Guilty of money laundering in Mexico
May 1, 2008
Here's a look at the events leading up to Brenda Martin's imprisonment, and the efforts to have her released:
Martin arrives in Puerto Vallarta, Mexico, and begins working as a cook and caterer. Mexican officials say she did not have a work visa.
She is hired to work as a chef for Alyn Richard Waage, a former resident of Edmonton, who purportedly runs an investment company.
Waage fires Martin after an incident in which she says she called Waage's mother "a very nasty name." Martin is paid $26,000 US in severance, of which she invests roughly $10,000 US into Waage's company.
When Waage later finds out about the investment, he refunds the money.
April through September 2001
Waage is arrested for fraud following a joint investigation by U.S., Canadian and Costa Rican authorities.
They say Waage masterminded an online investment scam called Tri-West Investment Club that was responsible for defrauding 15,000 victims around the world of more than $60 million US between 1999 and September 2001. The scam was a "Ponzi scheme" in which early investors are paid with money from investors who joined later.
Mexican authorities release Waage on bail, and he flees to Costa Rica, where he is apprehended by U.S. investigators.
Waage is extradited to the United States to face trial.
May 5, 2003
Waage pleads guilty to mail fraud, wire fraud and conspiracy to commit money laundering.
The men involved in the Tri-West Investment Club scheme are sentenced. Waage, who prosecutors call the "kingpin," is given 10 years in a North Carolina prison. His son, Carey, co-operates with authorities to get a reduced sentence of more than four years in prison.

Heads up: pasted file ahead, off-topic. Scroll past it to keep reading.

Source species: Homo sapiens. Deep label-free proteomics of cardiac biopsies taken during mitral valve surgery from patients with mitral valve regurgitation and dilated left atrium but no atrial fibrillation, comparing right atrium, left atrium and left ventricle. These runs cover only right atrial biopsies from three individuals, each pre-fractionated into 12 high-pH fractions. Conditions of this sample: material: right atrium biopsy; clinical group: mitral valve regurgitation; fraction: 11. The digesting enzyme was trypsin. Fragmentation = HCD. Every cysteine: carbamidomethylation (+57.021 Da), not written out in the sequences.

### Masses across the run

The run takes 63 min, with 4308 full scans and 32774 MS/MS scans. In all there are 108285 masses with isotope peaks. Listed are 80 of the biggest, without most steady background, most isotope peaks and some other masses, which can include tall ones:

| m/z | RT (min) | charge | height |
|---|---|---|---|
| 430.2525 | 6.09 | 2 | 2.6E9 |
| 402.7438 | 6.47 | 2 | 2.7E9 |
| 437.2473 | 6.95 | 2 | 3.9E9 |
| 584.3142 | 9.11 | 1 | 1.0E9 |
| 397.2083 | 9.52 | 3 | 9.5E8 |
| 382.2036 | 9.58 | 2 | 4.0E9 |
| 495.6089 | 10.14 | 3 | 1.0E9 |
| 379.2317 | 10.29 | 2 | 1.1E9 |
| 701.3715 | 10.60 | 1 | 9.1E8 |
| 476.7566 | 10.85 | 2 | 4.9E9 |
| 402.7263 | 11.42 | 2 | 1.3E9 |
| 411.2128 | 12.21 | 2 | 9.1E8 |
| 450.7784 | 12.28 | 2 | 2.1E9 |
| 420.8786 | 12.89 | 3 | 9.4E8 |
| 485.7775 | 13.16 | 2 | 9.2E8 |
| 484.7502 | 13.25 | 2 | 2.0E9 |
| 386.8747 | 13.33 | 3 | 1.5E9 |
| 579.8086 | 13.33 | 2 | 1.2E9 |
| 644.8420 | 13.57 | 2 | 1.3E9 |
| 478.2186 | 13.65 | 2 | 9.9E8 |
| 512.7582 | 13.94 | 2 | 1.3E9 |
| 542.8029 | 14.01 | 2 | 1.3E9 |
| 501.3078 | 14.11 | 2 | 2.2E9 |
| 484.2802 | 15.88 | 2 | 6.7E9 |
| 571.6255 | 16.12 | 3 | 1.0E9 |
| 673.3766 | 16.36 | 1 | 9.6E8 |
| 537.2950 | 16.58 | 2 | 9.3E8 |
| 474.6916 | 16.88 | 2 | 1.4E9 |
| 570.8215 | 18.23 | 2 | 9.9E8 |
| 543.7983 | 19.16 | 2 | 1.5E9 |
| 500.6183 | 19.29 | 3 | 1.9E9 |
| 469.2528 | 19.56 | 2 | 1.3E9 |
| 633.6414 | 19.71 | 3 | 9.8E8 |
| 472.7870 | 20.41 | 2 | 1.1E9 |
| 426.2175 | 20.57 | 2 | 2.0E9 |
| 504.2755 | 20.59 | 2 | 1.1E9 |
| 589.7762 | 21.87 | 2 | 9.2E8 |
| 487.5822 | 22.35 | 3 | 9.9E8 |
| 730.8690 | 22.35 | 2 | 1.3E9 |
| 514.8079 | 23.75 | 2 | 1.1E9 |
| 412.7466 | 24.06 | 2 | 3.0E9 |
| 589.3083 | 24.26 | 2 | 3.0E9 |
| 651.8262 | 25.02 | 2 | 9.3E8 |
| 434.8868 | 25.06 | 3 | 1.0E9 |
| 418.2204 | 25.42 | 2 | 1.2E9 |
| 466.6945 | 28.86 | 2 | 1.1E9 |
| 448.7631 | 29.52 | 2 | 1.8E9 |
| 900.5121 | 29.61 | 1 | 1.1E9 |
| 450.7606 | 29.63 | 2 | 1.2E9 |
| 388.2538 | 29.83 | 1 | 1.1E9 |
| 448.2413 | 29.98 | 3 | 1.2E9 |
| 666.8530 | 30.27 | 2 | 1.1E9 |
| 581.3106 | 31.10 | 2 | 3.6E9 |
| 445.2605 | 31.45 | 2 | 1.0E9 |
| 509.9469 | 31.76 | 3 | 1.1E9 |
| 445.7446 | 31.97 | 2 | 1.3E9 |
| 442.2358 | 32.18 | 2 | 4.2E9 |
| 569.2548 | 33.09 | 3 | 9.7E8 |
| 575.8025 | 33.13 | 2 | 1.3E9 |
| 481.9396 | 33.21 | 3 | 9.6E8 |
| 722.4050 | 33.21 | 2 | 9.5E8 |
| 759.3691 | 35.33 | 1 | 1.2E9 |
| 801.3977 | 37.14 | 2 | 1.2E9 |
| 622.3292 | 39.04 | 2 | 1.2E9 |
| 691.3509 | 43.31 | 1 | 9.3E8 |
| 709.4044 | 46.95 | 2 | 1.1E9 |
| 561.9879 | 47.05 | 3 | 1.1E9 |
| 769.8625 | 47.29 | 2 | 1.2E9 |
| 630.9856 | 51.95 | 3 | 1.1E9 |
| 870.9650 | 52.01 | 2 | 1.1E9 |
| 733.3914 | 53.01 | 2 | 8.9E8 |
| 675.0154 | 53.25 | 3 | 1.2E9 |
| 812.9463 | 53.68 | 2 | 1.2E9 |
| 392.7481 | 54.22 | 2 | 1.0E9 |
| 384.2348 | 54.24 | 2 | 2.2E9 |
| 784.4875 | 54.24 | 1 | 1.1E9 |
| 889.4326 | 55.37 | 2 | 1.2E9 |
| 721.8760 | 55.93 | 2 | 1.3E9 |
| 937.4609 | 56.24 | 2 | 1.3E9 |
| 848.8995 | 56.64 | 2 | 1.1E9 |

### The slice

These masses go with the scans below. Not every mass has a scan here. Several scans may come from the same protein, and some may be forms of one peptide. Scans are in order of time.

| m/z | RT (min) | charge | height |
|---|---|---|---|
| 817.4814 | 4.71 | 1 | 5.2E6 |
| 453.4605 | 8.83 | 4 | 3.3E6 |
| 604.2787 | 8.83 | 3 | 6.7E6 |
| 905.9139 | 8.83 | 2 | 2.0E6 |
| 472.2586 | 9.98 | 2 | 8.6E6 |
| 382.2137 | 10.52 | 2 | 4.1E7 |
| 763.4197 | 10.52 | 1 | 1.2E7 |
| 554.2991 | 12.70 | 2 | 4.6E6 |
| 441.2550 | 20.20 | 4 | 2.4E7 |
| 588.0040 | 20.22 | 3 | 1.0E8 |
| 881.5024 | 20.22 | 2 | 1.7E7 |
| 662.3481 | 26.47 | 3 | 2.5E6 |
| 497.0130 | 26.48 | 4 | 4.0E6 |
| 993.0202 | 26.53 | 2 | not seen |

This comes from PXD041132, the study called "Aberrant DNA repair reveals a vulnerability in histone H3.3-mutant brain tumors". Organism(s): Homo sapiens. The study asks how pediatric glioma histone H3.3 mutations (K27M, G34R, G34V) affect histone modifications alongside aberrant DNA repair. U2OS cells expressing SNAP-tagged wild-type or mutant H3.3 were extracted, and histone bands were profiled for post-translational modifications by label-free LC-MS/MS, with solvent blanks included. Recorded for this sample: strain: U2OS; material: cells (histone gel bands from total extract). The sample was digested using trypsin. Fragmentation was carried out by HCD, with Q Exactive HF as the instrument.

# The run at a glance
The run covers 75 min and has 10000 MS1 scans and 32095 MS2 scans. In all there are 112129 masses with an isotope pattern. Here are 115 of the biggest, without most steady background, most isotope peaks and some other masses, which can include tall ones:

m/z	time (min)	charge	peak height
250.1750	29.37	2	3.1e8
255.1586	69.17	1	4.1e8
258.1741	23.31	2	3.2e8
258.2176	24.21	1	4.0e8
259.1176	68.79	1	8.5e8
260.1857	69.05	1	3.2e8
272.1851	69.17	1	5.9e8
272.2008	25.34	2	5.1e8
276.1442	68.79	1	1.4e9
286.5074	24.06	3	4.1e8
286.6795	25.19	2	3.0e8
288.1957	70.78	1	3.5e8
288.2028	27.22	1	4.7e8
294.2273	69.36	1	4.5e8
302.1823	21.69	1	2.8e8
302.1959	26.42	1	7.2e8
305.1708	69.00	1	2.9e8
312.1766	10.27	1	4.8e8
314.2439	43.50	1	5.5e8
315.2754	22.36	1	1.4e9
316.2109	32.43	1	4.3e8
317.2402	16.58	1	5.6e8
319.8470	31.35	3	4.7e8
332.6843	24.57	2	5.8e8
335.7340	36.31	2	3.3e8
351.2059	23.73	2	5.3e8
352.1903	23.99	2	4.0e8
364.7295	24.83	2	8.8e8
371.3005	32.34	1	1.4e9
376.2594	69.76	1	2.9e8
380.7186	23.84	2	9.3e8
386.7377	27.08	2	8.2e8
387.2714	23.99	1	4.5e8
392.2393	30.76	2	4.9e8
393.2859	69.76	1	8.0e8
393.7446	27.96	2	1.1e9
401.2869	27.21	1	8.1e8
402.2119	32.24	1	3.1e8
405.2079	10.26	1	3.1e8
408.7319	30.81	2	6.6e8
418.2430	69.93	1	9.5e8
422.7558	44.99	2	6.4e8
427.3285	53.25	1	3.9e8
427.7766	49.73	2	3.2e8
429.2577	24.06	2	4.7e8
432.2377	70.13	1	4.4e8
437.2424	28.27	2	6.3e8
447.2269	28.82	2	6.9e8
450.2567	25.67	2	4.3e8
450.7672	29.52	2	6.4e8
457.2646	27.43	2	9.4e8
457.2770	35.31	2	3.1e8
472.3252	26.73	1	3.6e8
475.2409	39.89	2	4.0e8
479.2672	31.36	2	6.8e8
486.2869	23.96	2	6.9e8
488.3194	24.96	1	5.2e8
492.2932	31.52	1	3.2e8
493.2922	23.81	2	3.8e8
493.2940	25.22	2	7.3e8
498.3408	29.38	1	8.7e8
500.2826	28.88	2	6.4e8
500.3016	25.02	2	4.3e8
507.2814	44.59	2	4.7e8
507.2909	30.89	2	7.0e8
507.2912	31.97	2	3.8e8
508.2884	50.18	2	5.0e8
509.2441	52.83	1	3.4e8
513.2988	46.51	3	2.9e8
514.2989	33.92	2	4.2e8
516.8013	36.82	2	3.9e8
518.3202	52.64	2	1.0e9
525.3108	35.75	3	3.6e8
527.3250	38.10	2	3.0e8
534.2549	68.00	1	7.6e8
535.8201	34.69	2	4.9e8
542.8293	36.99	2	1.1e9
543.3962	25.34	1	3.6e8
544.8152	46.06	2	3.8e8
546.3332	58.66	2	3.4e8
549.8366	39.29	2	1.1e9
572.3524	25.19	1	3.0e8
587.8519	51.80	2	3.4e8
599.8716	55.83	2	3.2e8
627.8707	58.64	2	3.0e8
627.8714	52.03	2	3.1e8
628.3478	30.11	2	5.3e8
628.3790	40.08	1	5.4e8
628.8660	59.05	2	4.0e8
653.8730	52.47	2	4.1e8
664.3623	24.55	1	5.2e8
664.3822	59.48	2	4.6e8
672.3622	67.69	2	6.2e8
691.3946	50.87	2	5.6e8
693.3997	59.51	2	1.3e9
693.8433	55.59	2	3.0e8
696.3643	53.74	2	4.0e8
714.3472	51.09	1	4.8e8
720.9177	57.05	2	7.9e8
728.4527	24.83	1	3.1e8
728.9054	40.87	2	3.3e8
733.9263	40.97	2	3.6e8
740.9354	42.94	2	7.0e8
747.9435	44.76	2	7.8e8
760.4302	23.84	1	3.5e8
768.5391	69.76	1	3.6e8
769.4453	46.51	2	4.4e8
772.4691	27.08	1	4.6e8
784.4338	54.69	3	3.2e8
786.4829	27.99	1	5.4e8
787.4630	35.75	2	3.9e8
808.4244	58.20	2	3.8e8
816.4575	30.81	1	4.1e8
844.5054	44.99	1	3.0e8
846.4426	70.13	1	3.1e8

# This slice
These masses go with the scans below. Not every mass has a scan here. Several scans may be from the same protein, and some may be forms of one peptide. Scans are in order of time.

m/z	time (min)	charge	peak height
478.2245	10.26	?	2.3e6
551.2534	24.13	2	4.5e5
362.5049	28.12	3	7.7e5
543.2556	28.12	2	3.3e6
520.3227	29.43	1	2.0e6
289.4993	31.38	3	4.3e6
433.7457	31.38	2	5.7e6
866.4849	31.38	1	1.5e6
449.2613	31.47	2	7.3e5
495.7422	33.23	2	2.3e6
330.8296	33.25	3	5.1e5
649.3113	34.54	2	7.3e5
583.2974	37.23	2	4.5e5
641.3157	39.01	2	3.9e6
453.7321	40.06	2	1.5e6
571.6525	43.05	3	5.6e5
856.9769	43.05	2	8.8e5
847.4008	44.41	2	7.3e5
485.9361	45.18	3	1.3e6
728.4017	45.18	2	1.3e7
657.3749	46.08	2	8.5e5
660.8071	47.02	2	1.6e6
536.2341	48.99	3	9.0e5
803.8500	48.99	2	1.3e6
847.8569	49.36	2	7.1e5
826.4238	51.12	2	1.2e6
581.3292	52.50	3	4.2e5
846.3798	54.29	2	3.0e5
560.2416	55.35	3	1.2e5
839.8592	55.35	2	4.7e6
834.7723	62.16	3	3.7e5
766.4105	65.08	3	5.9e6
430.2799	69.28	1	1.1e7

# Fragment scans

Saskatchewan's Keith Nordick receives five years in prison for mail and wire fraud and conspiracy to launder money. Web designer Michael Webb is sentenced to just under five years in prison.
Also in 2005, Albertan Roger Harrison publishes a fiction novel based on his unwitting involvement with Tri-West, called The Wanted and the Unwanted. The book includes characters based on many of the major players in the scam but no likeness of Martin.
Feb. 17, 2006
Mexican police come to Martin's home and tell her she needs to make one more statement against Waage. They say she will be home the next day. Instead, she is arrested and detained at the Puente Grande women's prison near Guadalajara, Mexico.
Authorities charge her with money laundering and criminal conspiracy.
Martin's lawyers ask to have the charges against her dismissed on the grounds that her human rights were violated when she was arrested and charged. They mount a constitutional challenge, arguing that under international law Martin should have been provided with an interpreter during interviews with police.
By this time, Waage has signed an affidavit saying Martin had no knowledge of the scam. He also testified that he never told Martin anything because she drank heavily, and he felt he couldn't trust her.
Liberal MP Dan McTeague, the party's consular affairs critic, makes repeated calls for Canadian intervention in the case.
Martin is placed on suicide watch after threatening to kill herself if she is not released within the first week of March. A psychotherapist who visited her in prison says Martin is under a "tremendous amount of stress" and "at the end of her rope."
March 10, 2008
The constitutional challenge is dismissed by a Mexican Federal Court. Mexican officials say it is the defence's legal challenge, known as an amparo and similar to an injunction, that was responsible for delaying the case by five months, because the criminal proceedings were halted pending its outcome.
The judge in Martin's case has also said that because she's a foreigner who requires translation of legal documents and testimony from out-of-country witnesses, her case is taking longer than the one year it would normally take if a Mexican had been charged with the same crimes.
March 12, 2008